School system central office bids higher than expected
By Sarah Campbell
SALISBURY - Bids for construction of the Rowan-Salisbury School System's downtown central office building came in higher than anticipated.
"I wish I could say that I have perfect news or great news, but I can't," architect Bill Burgin told school board members during a work session Wednesday. "I am optimistic that I can get us to where we need to be."
The lowest bid of about $7.4 million, or $152 per square foot, for the base building came from Matthews Construction. That's $1.4 million higher than the $6 million budget approved by the Rowan County Board of Commissioners.
The base design is a three-story, 48,818 square-foot facility. It does not include space for the exceptional children's department, which will move from rented space at Corporate Square to the Ellis Street administrative office.
"That really represents from my perspective the minimum building that you need. It does allow for about 1,500- or 2,000-square-feet of growth," he said.
Burgin said to get the bids low enough to build the base structure, he needs to strip the infrastructure he included to make future expansions more cost-efficient. That includes ditching additional electrical capacity and about 40 piles that were going to be added to the foundation, which means the columns along the common wall won't be strong enough to attach an addition in the future.
"You can't get to $6 million without making some changes," he said.
Burgin said he's changed his focus from being wise to being frugal.
The overall plans won't change much, but Burgin said some of the windows will shrink and inside features will be nixed to get the building cost down.
The lowest bid for the first alternate that Burgin designed was from R.K. Stewart & Son for about $8.4 million, or $133 per square foot. That includes a three-story shell addition of about 14,000 addition square feet that can be upfitted to move the exceptional children's department into the building later.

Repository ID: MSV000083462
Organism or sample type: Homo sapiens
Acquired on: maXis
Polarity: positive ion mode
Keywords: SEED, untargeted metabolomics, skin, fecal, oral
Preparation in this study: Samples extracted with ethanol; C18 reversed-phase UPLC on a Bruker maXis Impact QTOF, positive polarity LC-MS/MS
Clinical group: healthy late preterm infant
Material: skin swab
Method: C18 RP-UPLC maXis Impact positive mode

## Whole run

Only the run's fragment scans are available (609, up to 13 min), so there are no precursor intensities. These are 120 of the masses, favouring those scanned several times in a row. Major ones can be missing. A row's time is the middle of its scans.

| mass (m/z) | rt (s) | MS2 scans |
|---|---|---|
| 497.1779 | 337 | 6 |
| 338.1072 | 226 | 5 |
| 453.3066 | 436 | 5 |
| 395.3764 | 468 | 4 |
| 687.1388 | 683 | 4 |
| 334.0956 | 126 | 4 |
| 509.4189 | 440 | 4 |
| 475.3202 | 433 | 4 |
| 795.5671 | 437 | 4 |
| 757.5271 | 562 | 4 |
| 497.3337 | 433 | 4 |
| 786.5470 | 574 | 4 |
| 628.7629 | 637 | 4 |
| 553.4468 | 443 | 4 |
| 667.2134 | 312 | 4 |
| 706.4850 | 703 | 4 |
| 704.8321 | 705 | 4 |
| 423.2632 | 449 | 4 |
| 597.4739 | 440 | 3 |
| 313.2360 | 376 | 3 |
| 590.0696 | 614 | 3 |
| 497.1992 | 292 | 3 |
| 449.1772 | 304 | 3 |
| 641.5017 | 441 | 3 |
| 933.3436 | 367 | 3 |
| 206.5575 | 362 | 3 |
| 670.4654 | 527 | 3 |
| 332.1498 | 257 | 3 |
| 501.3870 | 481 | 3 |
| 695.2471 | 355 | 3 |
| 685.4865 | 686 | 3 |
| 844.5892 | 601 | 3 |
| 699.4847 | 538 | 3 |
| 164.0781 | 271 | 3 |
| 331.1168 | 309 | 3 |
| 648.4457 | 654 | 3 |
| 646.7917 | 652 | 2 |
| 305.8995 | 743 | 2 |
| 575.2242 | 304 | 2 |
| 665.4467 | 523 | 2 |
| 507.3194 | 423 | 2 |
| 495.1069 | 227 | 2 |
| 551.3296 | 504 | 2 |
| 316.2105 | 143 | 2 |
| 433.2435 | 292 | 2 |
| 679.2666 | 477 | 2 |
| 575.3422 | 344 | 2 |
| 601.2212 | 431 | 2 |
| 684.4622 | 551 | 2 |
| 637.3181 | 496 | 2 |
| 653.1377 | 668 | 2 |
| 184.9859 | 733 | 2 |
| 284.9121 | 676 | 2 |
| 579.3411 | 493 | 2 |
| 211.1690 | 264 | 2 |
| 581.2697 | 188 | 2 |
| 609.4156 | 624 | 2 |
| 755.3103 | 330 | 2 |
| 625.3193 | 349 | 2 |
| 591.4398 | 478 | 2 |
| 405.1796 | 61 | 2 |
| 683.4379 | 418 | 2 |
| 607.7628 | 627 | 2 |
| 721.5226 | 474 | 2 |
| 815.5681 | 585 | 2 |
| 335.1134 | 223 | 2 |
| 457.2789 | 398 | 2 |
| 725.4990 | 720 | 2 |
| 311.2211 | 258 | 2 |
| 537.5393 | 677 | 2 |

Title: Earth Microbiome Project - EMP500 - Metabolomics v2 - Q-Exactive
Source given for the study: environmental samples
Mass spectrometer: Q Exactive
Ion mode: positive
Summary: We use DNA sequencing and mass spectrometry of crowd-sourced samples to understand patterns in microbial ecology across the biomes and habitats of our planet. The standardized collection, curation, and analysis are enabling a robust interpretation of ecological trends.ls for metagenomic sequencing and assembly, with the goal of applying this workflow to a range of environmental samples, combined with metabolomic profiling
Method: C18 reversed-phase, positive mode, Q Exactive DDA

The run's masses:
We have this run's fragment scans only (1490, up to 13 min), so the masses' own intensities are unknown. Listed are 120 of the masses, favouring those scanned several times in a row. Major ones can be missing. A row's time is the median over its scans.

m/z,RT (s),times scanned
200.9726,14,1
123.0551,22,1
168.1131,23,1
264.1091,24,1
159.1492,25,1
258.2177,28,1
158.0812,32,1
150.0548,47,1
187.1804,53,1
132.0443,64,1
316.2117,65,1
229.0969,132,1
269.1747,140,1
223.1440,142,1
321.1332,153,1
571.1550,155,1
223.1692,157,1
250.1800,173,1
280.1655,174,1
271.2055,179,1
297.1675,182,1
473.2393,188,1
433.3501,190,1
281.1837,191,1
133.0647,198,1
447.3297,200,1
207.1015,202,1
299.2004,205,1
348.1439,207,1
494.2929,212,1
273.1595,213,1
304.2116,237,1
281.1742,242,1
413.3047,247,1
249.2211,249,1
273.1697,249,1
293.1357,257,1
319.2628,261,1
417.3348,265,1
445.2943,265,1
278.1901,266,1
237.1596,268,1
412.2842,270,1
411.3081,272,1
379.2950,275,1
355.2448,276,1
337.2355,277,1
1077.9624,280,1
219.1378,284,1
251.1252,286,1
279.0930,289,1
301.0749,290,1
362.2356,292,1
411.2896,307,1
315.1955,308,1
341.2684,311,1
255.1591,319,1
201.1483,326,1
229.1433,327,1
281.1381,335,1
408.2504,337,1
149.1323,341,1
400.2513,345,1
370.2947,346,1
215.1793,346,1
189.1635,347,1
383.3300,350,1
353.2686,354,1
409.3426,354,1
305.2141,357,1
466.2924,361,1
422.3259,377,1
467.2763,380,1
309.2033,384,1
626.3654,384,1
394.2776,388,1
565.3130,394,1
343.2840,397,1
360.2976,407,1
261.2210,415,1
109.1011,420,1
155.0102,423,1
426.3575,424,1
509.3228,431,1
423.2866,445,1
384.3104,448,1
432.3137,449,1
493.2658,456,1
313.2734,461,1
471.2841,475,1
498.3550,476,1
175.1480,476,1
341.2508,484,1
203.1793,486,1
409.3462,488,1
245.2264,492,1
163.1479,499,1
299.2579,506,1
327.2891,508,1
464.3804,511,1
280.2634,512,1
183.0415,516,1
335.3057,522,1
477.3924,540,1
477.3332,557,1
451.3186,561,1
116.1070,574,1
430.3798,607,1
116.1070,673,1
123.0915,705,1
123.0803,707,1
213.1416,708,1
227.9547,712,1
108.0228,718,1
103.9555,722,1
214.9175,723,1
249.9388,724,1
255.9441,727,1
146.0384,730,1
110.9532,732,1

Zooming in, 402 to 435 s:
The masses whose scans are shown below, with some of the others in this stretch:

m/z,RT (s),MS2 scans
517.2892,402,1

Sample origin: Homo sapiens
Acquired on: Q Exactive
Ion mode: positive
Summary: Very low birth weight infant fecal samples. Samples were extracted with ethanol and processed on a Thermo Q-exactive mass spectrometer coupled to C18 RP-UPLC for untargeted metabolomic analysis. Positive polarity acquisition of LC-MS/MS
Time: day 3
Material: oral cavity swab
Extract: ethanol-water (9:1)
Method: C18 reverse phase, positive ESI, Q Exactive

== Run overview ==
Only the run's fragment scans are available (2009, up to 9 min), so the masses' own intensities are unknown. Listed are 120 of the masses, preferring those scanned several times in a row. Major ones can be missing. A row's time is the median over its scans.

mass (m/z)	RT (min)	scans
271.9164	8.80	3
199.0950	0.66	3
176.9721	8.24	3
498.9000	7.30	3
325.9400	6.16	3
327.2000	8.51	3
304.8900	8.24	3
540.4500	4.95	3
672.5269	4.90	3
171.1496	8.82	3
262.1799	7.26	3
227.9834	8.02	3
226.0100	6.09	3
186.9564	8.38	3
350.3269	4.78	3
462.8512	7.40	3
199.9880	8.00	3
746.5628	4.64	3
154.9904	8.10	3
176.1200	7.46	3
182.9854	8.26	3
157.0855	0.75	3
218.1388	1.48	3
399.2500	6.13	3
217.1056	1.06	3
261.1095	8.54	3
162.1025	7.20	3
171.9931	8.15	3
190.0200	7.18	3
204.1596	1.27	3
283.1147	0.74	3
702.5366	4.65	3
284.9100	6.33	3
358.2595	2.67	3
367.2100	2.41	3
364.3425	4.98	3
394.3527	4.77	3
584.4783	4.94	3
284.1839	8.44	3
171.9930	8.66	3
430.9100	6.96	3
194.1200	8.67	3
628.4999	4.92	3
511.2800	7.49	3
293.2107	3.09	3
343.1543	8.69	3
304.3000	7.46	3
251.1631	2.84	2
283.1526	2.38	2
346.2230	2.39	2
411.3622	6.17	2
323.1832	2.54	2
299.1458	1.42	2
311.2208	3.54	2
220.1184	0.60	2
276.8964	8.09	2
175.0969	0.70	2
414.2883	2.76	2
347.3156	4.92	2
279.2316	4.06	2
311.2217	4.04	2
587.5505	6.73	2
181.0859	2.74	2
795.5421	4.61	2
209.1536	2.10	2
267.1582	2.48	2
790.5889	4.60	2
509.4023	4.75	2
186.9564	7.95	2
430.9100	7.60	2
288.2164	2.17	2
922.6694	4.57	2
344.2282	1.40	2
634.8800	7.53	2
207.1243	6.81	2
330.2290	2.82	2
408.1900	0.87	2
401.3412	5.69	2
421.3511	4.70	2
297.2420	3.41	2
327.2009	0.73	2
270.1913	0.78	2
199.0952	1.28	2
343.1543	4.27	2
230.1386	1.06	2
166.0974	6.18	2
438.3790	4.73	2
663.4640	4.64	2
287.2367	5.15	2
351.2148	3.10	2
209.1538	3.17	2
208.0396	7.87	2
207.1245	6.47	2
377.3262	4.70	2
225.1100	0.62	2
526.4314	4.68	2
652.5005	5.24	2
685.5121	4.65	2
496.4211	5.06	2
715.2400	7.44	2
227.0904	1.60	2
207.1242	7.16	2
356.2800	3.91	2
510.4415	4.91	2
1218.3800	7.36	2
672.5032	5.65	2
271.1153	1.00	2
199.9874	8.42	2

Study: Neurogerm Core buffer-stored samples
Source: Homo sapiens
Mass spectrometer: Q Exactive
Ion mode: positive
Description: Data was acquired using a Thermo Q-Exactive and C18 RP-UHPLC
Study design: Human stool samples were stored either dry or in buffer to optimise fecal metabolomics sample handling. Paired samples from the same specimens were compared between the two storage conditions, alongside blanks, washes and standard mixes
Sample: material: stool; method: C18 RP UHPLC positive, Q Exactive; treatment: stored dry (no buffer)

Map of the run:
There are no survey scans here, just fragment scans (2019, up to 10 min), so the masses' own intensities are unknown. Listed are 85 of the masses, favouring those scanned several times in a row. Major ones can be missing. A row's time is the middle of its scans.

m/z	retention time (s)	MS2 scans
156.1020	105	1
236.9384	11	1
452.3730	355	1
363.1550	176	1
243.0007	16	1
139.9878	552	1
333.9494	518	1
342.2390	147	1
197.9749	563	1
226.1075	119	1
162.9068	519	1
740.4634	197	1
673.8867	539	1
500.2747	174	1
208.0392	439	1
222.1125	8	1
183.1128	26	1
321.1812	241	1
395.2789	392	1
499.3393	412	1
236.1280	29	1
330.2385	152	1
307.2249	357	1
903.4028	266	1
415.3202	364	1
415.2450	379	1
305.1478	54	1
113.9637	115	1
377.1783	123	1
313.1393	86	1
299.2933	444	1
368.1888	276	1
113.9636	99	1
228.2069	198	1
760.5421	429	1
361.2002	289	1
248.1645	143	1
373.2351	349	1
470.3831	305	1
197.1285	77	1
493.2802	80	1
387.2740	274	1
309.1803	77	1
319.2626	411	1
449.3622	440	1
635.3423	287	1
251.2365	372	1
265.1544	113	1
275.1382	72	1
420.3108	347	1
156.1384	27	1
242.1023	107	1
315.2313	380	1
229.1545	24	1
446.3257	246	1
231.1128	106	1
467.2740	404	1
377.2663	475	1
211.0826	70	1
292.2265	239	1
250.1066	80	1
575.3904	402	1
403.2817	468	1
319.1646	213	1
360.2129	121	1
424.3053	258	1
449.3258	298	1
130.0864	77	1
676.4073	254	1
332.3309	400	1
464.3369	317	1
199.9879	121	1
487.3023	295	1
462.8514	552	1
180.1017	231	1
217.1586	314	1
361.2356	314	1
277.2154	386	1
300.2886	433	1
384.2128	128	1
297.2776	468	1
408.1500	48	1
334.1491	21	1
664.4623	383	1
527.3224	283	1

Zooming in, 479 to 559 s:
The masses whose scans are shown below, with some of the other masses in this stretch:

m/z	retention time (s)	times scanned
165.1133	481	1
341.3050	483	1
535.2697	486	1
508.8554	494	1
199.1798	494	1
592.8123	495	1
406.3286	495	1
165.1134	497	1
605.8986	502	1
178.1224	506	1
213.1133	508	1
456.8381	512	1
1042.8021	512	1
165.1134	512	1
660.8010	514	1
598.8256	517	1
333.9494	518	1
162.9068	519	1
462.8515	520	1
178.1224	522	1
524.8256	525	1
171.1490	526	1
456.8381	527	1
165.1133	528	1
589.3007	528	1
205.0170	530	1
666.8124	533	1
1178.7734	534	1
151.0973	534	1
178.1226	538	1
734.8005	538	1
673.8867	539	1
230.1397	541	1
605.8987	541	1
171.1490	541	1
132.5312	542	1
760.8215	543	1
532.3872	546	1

Burgin said the bids for the first alternate were on target near the $8 million projection.
"I can promise you you'll never see a building that big built that cheap ever again," he said. "I fear if the school board has to go back to do that addition it will be five times that price."
Burgin said with the cost of construction being down, it might be a good time to appeal to commissioners to borrow $8 million instead of $6 million.
"You might be able to get the building you want totally sized," he said.
School board member Bryce Beard said it would be a better move to go ahead with the first alternate to save money down the road.
"If we don't do this, we'll be faced with the same problem we have now," he said. "It's good business to do things right the first time."
School board member Richard Miller said it's important to point out that the school district is building the central office with its own funds.
"It's not local property tax money we're asking to be spent on this," he said. "Every dime that we as a school board are wanting to commit to this project is from the 1983 and 1986 sales tax that was specifically passed for capital projects."
Miller said that's why the school system should try to build the building with the shell addition now. "That is being a good steward and good investor of state sales tax money," he said. "It's the right thing to do, it's the right time to do it."
Burgin said the district will accept bids for three weeks starting Oct. 15.
Contact reporter Sarah Campbell at 704-797-7683.